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  1. #61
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    Quote Originally Posted by bardtoob View Post
    Trixi Shuba- The "statuesque" lady in blue.
    - From overhead, it appears as if she is moving with great exactness "across the the ice". However, her mind set is that she is "carving in the ice" exactly what she wants and it is by way of the process of carving that she is taken from here to there.
    - When you look at her body, her body does not change position until she wants to change the blade.
    - When you look at her tracings in the ice, there is only 1 deep clear tracing from 1 edge of a 2 edged blade, not 2 parallel tracings.
    Thanks for the vid! I'd never actually seen figures done in realtime. The speed at which they skate actually surprised me.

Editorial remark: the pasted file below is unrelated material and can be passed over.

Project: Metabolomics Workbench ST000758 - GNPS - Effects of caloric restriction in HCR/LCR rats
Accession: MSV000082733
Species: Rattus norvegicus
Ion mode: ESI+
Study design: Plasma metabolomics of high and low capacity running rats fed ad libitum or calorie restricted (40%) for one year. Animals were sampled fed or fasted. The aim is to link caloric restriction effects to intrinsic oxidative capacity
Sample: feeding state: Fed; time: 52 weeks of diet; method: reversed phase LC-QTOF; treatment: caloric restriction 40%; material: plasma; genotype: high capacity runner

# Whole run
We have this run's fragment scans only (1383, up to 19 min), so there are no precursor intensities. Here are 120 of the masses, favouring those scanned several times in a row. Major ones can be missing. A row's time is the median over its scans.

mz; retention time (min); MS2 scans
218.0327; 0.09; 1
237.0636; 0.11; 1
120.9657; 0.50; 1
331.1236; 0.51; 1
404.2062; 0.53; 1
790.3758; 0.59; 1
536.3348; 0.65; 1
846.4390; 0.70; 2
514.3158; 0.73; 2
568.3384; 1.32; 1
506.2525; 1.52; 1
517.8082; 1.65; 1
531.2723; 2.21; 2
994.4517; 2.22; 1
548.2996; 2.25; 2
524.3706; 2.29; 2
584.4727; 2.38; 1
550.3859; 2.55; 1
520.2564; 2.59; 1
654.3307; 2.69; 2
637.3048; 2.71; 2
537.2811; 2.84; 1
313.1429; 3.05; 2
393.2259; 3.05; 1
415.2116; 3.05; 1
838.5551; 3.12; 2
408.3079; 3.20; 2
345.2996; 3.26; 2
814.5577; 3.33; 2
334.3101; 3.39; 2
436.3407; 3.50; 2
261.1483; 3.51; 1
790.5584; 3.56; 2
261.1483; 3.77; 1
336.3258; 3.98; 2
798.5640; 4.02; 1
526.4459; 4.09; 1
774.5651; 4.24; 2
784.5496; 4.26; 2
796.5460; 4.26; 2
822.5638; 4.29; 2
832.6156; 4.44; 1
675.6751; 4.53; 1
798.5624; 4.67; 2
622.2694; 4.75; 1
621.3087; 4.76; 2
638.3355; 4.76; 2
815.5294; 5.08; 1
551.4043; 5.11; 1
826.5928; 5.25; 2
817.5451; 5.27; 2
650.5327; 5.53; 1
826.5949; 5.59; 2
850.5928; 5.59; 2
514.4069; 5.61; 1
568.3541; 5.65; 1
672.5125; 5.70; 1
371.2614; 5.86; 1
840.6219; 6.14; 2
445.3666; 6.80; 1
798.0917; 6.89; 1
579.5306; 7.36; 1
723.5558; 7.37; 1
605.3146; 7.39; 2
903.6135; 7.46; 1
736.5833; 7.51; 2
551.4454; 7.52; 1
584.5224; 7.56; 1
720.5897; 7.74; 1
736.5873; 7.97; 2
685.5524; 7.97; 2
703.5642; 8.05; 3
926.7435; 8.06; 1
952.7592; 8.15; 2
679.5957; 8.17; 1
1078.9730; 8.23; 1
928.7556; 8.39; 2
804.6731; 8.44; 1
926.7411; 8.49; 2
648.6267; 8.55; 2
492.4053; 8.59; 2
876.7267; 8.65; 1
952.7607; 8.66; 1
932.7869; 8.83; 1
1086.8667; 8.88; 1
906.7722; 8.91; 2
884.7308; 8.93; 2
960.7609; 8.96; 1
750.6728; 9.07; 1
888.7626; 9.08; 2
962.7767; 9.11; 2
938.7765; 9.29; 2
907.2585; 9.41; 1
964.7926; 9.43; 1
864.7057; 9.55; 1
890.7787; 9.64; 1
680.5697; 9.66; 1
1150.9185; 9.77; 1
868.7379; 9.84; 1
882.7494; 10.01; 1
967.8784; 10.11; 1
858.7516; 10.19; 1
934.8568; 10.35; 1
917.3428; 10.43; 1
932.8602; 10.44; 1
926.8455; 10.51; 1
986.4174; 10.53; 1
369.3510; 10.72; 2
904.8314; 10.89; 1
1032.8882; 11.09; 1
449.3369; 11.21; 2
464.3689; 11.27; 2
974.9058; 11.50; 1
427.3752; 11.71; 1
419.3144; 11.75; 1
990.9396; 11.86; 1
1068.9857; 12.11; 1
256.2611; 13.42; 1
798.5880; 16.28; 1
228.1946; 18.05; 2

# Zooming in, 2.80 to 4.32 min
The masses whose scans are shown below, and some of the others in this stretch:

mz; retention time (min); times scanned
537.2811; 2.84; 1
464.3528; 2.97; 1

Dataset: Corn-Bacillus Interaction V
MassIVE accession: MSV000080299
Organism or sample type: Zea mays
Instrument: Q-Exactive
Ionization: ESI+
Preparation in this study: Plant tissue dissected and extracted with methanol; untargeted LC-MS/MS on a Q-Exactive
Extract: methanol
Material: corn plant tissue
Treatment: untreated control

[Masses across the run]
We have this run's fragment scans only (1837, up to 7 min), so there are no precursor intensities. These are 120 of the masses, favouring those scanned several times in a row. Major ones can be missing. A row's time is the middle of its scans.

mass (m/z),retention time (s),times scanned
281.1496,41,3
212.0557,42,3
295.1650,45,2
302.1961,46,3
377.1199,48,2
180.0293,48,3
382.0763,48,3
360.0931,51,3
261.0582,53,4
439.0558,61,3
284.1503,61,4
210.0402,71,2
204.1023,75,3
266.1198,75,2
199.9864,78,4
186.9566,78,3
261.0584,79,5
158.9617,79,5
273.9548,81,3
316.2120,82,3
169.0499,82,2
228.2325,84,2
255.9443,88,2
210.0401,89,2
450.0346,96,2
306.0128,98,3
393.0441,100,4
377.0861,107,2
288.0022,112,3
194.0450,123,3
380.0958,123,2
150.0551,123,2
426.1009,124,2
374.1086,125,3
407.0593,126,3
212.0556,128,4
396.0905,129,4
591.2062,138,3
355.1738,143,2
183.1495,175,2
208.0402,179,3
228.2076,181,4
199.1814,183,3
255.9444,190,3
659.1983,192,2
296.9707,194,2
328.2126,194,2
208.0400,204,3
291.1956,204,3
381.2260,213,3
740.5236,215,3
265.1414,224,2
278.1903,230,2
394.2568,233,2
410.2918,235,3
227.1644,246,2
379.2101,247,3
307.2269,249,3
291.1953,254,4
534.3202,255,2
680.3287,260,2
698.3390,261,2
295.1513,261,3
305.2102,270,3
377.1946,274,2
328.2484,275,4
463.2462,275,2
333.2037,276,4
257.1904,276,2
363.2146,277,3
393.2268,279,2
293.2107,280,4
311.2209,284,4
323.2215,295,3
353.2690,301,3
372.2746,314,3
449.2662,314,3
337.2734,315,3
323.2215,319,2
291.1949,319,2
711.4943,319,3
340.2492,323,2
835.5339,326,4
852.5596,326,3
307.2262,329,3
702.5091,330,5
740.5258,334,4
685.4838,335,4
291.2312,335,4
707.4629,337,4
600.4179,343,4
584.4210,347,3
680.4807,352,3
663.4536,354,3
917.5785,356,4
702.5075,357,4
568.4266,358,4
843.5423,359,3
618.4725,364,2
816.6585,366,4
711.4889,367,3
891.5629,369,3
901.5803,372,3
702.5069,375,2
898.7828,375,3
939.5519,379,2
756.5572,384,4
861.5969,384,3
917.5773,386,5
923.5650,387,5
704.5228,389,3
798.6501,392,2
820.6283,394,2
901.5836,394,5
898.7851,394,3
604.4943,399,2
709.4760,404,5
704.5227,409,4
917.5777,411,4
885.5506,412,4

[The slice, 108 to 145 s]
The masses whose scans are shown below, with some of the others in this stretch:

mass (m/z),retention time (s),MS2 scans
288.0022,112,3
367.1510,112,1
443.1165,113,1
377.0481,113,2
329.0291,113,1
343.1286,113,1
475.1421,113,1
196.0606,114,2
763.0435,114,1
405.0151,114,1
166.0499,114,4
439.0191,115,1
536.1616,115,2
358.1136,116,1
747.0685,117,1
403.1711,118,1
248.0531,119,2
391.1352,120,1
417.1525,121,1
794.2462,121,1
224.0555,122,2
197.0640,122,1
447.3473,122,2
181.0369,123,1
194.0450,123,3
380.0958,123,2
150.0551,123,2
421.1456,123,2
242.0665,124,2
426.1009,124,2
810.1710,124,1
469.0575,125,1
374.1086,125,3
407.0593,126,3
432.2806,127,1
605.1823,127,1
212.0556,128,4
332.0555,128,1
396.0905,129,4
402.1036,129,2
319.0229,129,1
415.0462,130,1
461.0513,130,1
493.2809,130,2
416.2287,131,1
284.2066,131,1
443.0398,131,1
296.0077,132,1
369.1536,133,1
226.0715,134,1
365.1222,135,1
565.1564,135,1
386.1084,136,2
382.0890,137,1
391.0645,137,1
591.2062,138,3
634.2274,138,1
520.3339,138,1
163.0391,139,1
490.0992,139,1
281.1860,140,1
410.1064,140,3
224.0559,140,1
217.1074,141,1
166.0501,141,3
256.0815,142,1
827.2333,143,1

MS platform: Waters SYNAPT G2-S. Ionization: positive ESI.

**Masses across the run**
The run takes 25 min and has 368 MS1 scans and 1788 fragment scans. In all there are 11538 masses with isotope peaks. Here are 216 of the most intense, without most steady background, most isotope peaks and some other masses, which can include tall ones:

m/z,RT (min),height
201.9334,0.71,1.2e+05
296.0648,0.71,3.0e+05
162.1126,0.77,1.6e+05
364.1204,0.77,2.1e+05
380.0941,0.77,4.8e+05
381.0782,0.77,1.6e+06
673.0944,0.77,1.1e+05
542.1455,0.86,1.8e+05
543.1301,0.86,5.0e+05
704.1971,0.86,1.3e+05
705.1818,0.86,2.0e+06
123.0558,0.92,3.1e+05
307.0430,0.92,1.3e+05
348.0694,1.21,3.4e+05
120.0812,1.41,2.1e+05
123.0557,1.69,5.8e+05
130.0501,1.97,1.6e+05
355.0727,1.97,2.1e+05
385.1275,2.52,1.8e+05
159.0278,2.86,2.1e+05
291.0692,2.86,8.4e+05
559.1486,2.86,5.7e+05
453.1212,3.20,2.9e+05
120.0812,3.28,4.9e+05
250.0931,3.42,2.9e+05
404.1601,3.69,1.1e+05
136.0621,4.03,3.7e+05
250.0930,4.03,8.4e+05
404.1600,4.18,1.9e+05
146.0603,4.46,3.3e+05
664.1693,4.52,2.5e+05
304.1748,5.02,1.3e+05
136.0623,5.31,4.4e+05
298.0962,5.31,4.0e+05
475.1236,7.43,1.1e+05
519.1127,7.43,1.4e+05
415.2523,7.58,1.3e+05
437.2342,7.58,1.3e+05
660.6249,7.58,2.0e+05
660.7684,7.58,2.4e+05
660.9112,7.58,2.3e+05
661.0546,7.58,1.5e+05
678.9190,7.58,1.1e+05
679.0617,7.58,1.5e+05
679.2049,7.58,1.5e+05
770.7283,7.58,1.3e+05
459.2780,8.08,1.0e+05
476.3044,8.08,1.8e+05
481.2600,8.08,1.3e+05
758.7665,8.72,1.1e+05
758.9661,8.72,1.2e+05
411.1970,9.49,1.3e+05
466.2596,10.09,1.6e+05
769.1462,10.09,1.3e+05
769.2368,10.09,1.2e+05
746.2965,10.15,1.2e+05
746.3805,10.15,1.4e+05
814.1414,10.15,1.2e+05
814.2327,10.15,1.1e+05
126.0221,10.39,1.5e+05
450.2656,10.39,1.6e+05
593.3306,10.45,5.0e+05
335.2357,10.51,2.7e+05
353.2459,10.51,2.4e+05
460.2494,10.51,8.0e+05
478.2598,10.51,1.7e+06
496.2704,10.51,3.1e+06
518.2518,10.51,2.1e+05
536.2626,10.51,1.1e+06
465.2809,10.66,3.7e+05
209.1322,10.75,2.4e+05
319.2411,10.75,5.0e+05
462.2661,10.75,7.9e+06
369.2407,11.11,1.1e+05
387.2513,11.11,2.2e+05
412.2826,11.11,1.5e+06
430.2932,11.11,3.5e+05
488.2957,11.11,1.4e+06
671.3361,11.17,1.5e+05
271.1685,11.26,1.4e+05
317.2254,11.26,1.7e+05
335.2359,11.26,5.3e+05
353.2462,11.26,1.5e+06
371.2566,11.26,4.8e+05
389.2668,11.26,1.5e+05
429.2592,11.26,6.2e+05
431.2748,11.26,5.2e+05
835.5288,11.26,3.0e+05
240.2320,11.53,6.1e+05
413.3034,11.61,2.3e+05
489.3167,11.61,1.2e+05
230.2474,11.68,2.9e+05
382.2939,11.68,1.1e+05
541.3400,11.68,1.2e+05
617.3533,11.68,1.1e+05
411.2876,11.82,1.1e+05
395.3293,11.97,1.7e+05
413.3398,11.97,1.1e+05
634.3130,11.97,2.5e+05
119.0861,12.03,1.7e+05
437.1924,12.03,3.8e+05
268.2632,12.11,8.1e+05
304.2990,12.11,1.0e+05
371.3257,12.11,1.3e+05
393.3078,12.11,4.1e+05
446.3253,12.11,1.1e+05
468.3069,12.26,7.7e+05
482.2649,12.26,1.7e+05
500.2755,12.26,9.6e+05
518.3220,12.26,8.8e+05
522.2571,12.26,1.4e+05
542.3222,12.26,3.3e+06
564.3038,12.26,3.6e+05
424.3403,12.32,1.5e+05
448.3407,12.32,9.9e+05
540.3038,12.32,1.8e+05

Although, I think being proficient at figures makes you more balanced over the blades and more efficient with speed a la Katia and Carolina, not necessarily a power stroker and deep leaner like Patrick Chan. I think that leaning a lot in figures might be detrimental. I've heard that blades for figures are sharpened much flatter than for freestyle, is that true?

    Though the speed they do have looks more effortless, for sure.

    Quote Originally Posted by gkelly View Post
    Here's an example I posted on another forum a while back:

    This is all most obvious in ice dance, especially compulsory dances.


    Here's a typical novice-level team doing the Rocker Foxtrot:
    http://www.youtube.com/watch?v=LFaoOEyOAqo

    That's about the average edge depth and knee softness that you would expect to see for this dance.

    If you search for videos of "Rocker Foxtrot" you'll find examples of a whole range of ability.

    Here are the 1992 Junior World champions performing the same dance:
    http://www.youtube.com/watch?v=3rbiMGiD3TQ

    Look at the lean over the blades, the size and shape of the curves, how far and how smoothly they bend their knees.
    See the difference?